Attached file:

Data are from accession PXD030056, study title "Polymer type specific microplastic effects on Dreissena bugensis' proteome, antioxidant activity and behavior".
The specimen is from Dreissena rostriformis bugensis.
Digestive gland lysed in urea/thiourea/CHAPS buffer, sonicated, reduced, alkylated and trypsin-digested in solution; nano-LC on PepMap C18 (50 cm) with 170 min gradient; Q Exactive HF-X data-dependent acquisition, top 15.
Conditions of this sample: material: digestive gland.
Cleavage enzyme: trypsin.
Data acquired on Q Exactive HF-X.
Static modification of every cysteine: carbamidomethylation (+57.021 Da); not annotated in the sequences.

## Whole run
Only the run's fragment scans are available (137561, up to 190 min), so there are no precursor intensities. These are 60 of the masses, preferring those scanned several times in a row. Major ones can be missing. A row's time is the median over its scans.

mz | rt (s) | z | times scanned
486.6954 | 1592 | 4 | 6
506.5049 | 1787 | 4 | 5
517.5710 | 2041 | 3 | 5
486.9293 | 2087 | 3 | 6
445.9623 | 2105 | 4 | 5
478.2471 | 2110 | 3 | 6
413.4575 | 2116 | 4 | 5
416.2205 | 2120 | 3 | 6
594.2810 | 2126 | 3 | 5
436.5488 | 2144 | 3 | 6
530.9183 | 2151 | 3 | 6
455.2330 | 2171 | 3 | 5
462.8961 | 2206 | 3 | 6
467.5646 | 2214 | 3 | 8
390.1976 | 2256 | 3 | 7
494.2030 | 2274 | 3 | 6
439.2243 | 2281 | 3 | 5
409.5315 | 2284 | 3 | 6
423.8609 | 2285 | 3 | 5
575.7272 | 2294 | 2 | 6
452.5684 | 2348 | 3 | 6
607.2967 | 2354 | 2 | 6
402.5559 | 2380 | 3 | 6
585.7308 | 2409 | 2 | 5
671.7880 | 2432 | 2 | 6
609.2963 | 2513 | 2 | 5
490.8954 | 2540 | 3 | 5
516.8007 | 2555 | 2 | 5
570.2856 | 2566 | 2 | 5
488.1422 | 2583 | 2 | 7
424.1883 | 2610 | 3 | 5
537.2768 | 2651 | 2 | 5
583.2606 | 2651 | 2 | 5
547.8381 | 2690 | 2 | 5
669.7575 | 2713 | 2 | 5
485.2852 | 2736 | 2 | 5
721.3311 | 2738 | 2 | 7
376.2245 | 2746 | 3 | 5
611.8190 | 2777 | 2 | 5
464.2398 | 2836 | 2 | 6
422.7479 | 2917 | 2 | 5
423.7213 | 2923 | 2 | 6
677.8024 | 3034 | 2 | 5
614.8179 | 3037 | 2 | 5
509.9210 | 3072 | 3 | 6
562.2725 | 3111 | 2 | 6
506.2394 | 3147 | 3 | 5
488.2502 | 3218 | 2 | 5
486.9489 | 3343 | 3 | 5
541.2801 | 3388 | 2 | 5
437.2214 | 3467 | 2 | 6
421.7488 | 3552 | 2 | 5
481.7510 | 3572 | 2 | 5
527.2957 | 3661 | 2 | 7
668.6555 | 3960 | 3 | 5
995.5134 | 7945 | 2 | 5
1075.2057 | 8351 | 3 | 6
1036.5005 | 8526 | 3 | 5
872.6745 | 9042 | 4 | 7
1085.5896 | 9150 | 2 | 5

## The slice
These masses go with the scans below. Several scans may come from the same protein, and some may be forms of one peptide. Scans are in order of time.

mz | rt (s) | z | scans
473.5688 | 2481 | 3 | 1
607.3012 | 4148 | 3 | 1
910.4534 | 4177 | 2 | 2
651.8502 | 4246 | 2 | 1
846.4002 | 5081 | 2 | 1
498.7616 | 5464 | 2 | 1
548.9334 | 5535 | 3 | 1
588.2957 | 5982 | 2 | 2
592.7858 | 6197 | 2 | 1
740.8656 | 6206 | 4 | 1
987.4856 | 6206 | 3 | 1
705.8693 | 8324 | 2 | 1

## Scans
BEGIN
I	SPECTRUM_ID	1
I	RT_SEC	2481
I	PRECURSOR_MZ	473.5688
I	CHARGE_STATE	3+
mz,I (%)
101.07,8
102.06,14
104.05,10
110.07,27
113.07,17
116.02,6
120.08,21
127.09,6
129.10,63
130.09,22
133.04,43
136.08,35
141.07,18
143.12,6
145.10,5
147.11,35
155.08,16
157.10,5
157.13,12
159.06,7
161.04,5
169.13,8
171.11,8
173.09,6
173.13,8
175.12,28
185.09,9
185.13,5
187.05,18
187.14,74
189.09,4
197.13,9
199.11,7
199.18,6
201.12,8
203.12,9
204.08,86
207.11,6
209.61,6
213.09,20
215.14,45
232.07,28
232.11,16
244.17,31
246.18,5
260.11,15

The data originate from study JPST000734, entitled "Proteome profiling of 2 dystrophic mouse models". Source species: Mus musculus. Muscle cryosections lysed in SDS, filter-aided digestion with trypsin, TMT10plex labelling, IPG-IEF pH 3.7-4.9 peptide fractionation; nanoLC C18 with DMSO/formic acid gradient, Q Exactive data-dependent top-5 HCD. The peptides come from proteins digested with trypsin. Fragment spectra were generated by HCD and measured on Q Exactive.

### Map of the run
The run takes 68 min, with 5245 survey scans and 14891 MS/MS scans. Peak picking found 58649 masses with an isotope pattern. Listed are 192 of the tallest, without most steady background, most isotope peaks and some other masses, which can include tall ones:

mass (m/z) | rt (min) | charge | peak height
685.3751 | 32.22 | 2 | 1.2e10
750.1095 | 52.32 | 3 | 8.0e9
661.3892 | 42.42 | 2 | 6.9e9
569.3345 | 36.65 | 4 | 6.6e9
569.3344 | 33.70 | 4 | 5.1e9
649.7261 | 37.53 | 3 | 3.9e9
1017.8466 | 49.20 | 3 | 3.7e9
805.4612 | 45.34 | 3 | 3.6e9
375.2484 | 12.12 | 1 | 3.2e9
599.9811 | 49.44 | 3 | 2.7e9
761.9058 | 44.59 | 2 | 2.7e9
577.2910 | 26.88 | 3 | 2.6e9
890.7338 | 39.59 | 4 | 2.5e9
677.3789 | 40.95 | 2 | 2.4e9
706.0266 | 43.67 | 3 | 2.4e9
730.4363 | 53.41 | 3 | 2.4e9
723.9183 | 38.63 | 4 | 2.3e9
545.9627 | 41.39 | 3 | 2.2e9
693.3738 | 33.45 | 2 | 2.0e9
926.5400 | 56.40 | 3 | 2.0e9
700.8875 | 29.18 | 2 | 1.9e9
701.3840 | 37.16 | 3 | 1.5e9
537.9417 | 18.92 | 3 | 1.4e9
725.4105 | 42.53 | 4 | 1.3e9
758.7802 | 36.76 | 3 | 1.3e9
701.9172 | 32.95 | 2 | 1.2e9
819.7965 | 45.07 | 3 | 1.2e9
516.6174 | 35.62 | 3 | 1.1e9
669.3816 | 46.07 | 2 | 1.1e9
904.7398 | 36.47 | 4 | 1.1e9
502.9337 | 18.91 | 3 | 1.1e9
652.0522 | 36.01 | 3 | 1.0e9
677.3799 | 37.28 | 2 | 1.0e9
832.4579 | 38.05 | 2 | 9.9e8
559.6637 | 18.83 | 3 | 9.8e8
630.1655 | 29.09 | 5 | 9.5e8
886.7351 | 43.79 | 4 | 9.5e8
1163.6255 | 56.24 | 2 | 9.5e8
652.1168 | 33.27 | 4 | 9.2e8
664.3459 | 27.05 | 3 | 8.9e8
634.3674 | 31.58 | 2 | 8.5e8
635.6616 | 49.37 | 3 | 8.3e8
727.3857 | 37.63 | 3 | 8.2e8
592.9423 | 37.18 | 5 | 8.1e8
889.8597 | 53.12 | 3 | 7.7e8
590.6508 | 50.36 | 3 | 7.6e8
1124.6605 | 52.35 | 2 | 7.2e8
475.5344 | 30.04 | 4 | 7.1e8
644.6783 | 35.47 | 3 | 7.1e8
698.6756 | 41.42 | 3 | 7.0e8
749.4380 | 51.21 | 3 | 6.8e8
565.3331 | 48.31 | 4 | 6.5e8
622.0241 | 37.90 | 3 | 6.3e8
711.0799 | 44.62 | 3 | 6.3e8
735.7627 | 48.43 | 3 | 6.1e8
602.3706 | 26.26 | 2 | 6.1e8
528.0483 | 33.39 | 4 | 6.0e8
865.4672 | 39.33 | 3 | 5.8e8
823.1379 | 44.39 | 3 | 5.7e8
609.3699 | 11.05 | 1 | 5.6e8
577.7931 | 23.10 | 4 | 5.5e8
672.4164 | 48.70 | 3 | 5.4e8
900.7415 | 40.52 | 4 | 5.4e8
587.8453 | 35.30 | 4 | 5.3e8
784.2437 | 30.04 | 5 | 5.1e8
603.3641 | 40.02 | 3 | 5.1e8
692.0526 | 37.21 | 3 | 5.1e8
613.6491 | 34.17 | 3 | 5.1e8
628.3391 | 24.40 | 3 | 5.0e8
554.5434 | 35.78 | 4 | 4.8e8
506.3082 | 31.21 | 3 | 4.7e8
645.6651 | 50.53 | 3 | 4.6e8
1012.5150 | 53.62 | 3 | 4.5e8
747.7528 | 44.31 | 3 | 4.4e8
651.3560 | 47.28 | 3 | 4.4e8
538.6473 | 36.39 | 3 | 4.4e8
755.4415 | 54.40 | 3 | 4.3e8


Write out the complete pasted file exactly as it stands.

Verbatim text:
Data are from accession PXD030056, study title "Polymer type specific microplastic effects on Dreissena bugensis' proteome, antioxidant activity and behavior".
The specimen is from Dreissena rostriformis bugensis.
Digestive gland lysed in urea/thiourea/CHAPS buffer, sonicated, reduced, alkylated and trypsin-digested in solution; nano-LC on PepMap C18 (50 cm) with 170 min gradient; Q Exactive HF-X data-dependent acquisition, top 15.
Conditions of this sample: material: digestive gland.
Cleavage enzyme: trypsin.
Data acquired on Q Exactive HF-X.
Static modification of every cysteine: carbamidomethylation (+57.021 Da); not annotated in the sequences.

## Whole run
Only the run's fragment scans are available (137561, up to 190 min), so there are no precursor intensities. These are 60 of the masses, preferring those scanned several times in a row. Major ones can be missing. A row's time is the median over its scans.

mz | rt (s) | z | times scanned
486.6954 | 1592 | 4 | 6
506.5049 | 1787 | 4 | 5
517.5710 | 2041 | 3 | 5
486.9293 | 2087 | 3 | 6
445.9623 | 2105 | 4 | 5
478.2471 | 2110 | 3 | 6
413.4575 | 2116 | 4 | 5
416.2205 | 2120 | 3 | 6
594.2810 | 2126 | 3 | 5
436.5488 | 2144 | 3 | 6
530.9183 | 2151 | 3 | 6
455.2330 | 2171 | 3 | 5
462.8961 | 2206 | 3 | 6
467.5646 | 2214 | 3 | 8
390.1976 | 2256 | 3 | 7
494.2030 | 2274 | 3 | 6
439.2243 | 2281 | 3 | 5
409.5315 | 2284 | 3 | 6
423.8609 | 2285 | 3 | 5
575.7272 | 2294 | 2 | 6
452.5684 | 2348 | 3 | 6
607.2967 | 2354 | 2 | 6
402.5559 | 2380 | 3 | 6
585.7308 | 2409 | 2 | 5
671.7880 | 2432 | 2 | 6
609.2963 | 2513 | 2 | 5
490.8954 | 2540 | 3 | 5
516.8007 | 2555 | 2 | 5
570.2856 | 2566 | 2 | 5
488.1422 | 2583 | 2 | 7
424.1883 | 2610 | 3 | 5
537.2768 | 2651 | 2 | 5
583.2606 | 2651 | 2 | 5
547.8381 | 2690 | 2 | 5
669.7575 | 2713 | 2 | 5
485.2852 | 2736 | 2 | 5
721.3311 | 2738 | 2 | 7
376.2245 | 2746 | 3 | 5
611.8190 | 2777 | 2 | 5
464.2398 | 2836 | 2 | 6
422.7479 | 2917 | 2 | 5
423.7213 | 2923 | 2 | 6
677.8024 | 3034 | 2 | 5
614.8179 | 3037 | 2 | 5
509.9210 | 3072 | 3 | 6
562.2725 | 3111 | 2 | 6
506.2394 | 3147 | 3 | 5
488.2502 | 3218 | 2 | 5
486.9489 | 3343 | 3 | 5
541.2801 | 3388 | 2 | 5
437.2214 | 3467 | 2 | 6
421.7488 | 3552 | 2 | 5
481.7510 | 3572 | 2 | 5
527.2957 | 3661 | 2 | 7
668.6555 | 3960 | 3 | 5
995.5134 | 7945 | 2 | 5
1075.2057 | 8351 | 3 | 6
1036.5005 | 8526 | 3 | 5
872.6745 | 9042 | 4 | 7
1085.5896 | 9150 | 2 | 5

## The slice
These masses go with the scans below. Several scans may come from the same protein, and some may be forms of one peptide. Scans are in order of time.

mz | rt (s) | z | scans
473.5688 | 2481 | 3 | 1
607.3012 | 4148 | 3 | 1
910.4534 | 4177 | 2 | 2
651.8502 | 4246 | 2 | 1
846.4002 | 5081 | 2 | 1
498.7616 | 5464 | 2 | 1
548.9334 | 5535 | 3 | 1
588.2957 | 5982 | 2 | 2
592.7858 | 6197 | 2 | 1
740.8656 | 6206 | 4 | 1
987.4856 | 6206 | 3 | 1
705.8693 | 8324 | 2 | 1

## Scans
BEGIN
I	SPECTRUM_ID	1
I	RT_SEC	2481
I	PRECURSOR_MZ	473.5688
I	CHARGE_STATE	3+
mz,I (%)
101.07,8
102.06,14
104.05,10
110.07,27
113.07,17
116.02,6
120.08,21
127.09,6
129.10,63
130.09,22
133.04,43
136.08,35
141.07,18
143.12,6
145.10,5
147.11,35
155.08,16
157.10,5
157.13,12
159.06,7
161.04,5
169.13,8
171.11,8
173.09,6
173.13,8
175.12,28
185.09,9
185.13,5
187.05,18
187.14,74
189.09,4
197.13,9
199.11,7
199.18,6
201.12,8
203.12,9
204.08,86
207.11,6
209.61,6
213.09,20
215.14,45
232.07,28
232.11,16
244.17,31
246.18,5
260.11,15

The data originate from study JPST000734, entitled "Proteome profiling of 2 dystrophic mouse models". Source species: Mus musculus. Muscle cryosections lysed in SDS, filter-aided digestion with trypsin, TMT10plex labelling, IPG-IEF pH 3.7-4.9 peptide fractionation; nanoLC C18 with DMSO/formic acid gradient, Q Exactive data-dependent top-5 HCD. The peptides come from proteins digested with trypsin. Fragment spectra were generated by HCD and measured on Q Exactive.

### Map of the run
The run takes 68 min, with 5245 survey scans and 14891 MS/MS scans. Peak picking found 58649 masses with an isotope pattern. Listed are 192 of the tallest, without most steady background, most isotope peaks and some other masses, which can include tall ones:

mass (m/z) | rt (min) | charge | peak height
685.3751 | 32.22 | 2 | 1.2e10
750.1095 | 52.32 | 3 | 8.0e9
661.3892 | 42.42 | 2 | 6.9e9
569.3345 | 36.65 | 4 | 6.6e9
569.3344 | 33.70 | 4 | 5.1e9
649.7261 | 37.53 | 3 | 3.9e9
1017.8466 | 49.20 | 3 | 3.7e9
805.4612 | 45.34 | 3 | 3.6e9
375.2484 | 12.12 | 1 | 3.2e9
599.9811 | 49.44 | 3 | 2.7e9
761.9058 | 44.59 | 2 | 2.7e9
577.2910 | 26.88 | 3 | 2.6e9
890.7338 | 39.59 | 4 | 2.5e9
677.3789 | 40.95 | 2 | 2.4e9
706.0266 | 43.67 | 3 | 2.4e9
730.4363 | 53.41 | 3 | 2.4e9
723.9183 | 38.63 | 4 | 2.3e9
545.9627 | 41.39 | 3 | 2.2e9
693.3738 | 33.45 | 2 | 2.0e9
926.5400 | 56.40 | 3 | 2.0e9
700.8875 | 29.18 | 2 | 1.9e9
701.3840 | 37.16 | 3 | 1.5e9
537.9417 | 18.92 | 3 | 1.4e9
725.4105 | 42.53 | 4 | 1.3e9
758.7802 | 36.76 | 3 | 1.3e9
701.9172 | 32.95 | 2 | 1.2e9
819.7965 | 45.07 | 3 | 1.2e9
516.6174 | 35.62 | 3 | 1.1e9
669.3816 | 46.07 | 2 | 1.1e9
904.7398 | 36.47 | 4 | 1.1e9
502.9337 | 18.91 | 3 | 1.1e9
652.0522 | 36.01 | 3 | 1.0e9
677.3799 | 37.28 | 2 | 1.0e9
832.4579 | 38.05 | 2 | 9.9e8
559.6637 | 18.83 | 3 | 9.8e8
630.1655 | 29.09 | 5 | 9.5e8
886.7351 | 43.79 | 4 | 9.5e8
1163.6255 | 56.24 | 2 | 9.5e8
652.1168 | 33.27 | 4 | 9.2e8
664.3459 | 27.05 | 3 | 8.9e8
634.3674 | 31.58 | 2 | 8.5e8
635.6616 | 49.37 | 3 | 8.3e8
727.3857 | 37.63 | 3 | 8.2e8
592.9423 | 37.18 | 5 | 8.1e8
889.8597 | 53.12 | 3 | 7.7e8
590.6508 | 50.36 | 3 | 7.6e8
1124.6605 | 52.35 | 2 | 7.2e8
475.5344 | 30.04 | 4 | 7.1e8
644.6783 | 35.47 | 3 | 7.1e8
698.6756 | 41.42 | 3 | 7.0e8
749.4380 | 51.21 | 3 | 6.8e8
565.3331 | 48.31 | 4 | 6.5e8
622.0241 | 37.90 | 3 | 6.3e8
711.0799 | 44.62 | 3 | 6.3e8
735.7627 | 48.43 | 3 | 6.1e8
602.3706 | 26.26 | 2 | 6.1e8
528.0483 | 33.39 | 4 | 6.0e8
865.4672 | 39.33 | 3 | 5.8e8
823.1379 | 44.39 | 3 | 5.7e8
609.3699 | 11.05 | 1 | 5.6e8
577.7931 | 23.10 | 4 | 5.5e8
672.4164 | 48.70 | 3 | 5.4e8
900.7415 | 40.52 | 4 | 5.4e8
587.8453 | 35.30 | 4 | 5.3e8
784.2437 | 30.04 | 5 | 5.1e8
603.3641 | 40.02 | 3 | 5.1e8
692.0526 | 37.21 | 3 | 5.1e8
613.6491 | 34.17 | 3 | 5.1e8
628.3391 | 24.40 | 3 | 5.0e8
554.5434 | 35.78 | 4 | 4.8e8
506.3082 | 31.21 | 3 | 4.7e8
645.6651 | 50.53 | 3 | 4.6e8
1012.5150 | 53.62 | 3 | 4.5e8
747.7528 | 44.31 | 3 | 4.4e8
651.3560 | 47.28 | 3 | 4.4e8
538.6473 | 36.39 | 3 | 4.4e8
755.4415 | 54.40 | 3 | 4.3e8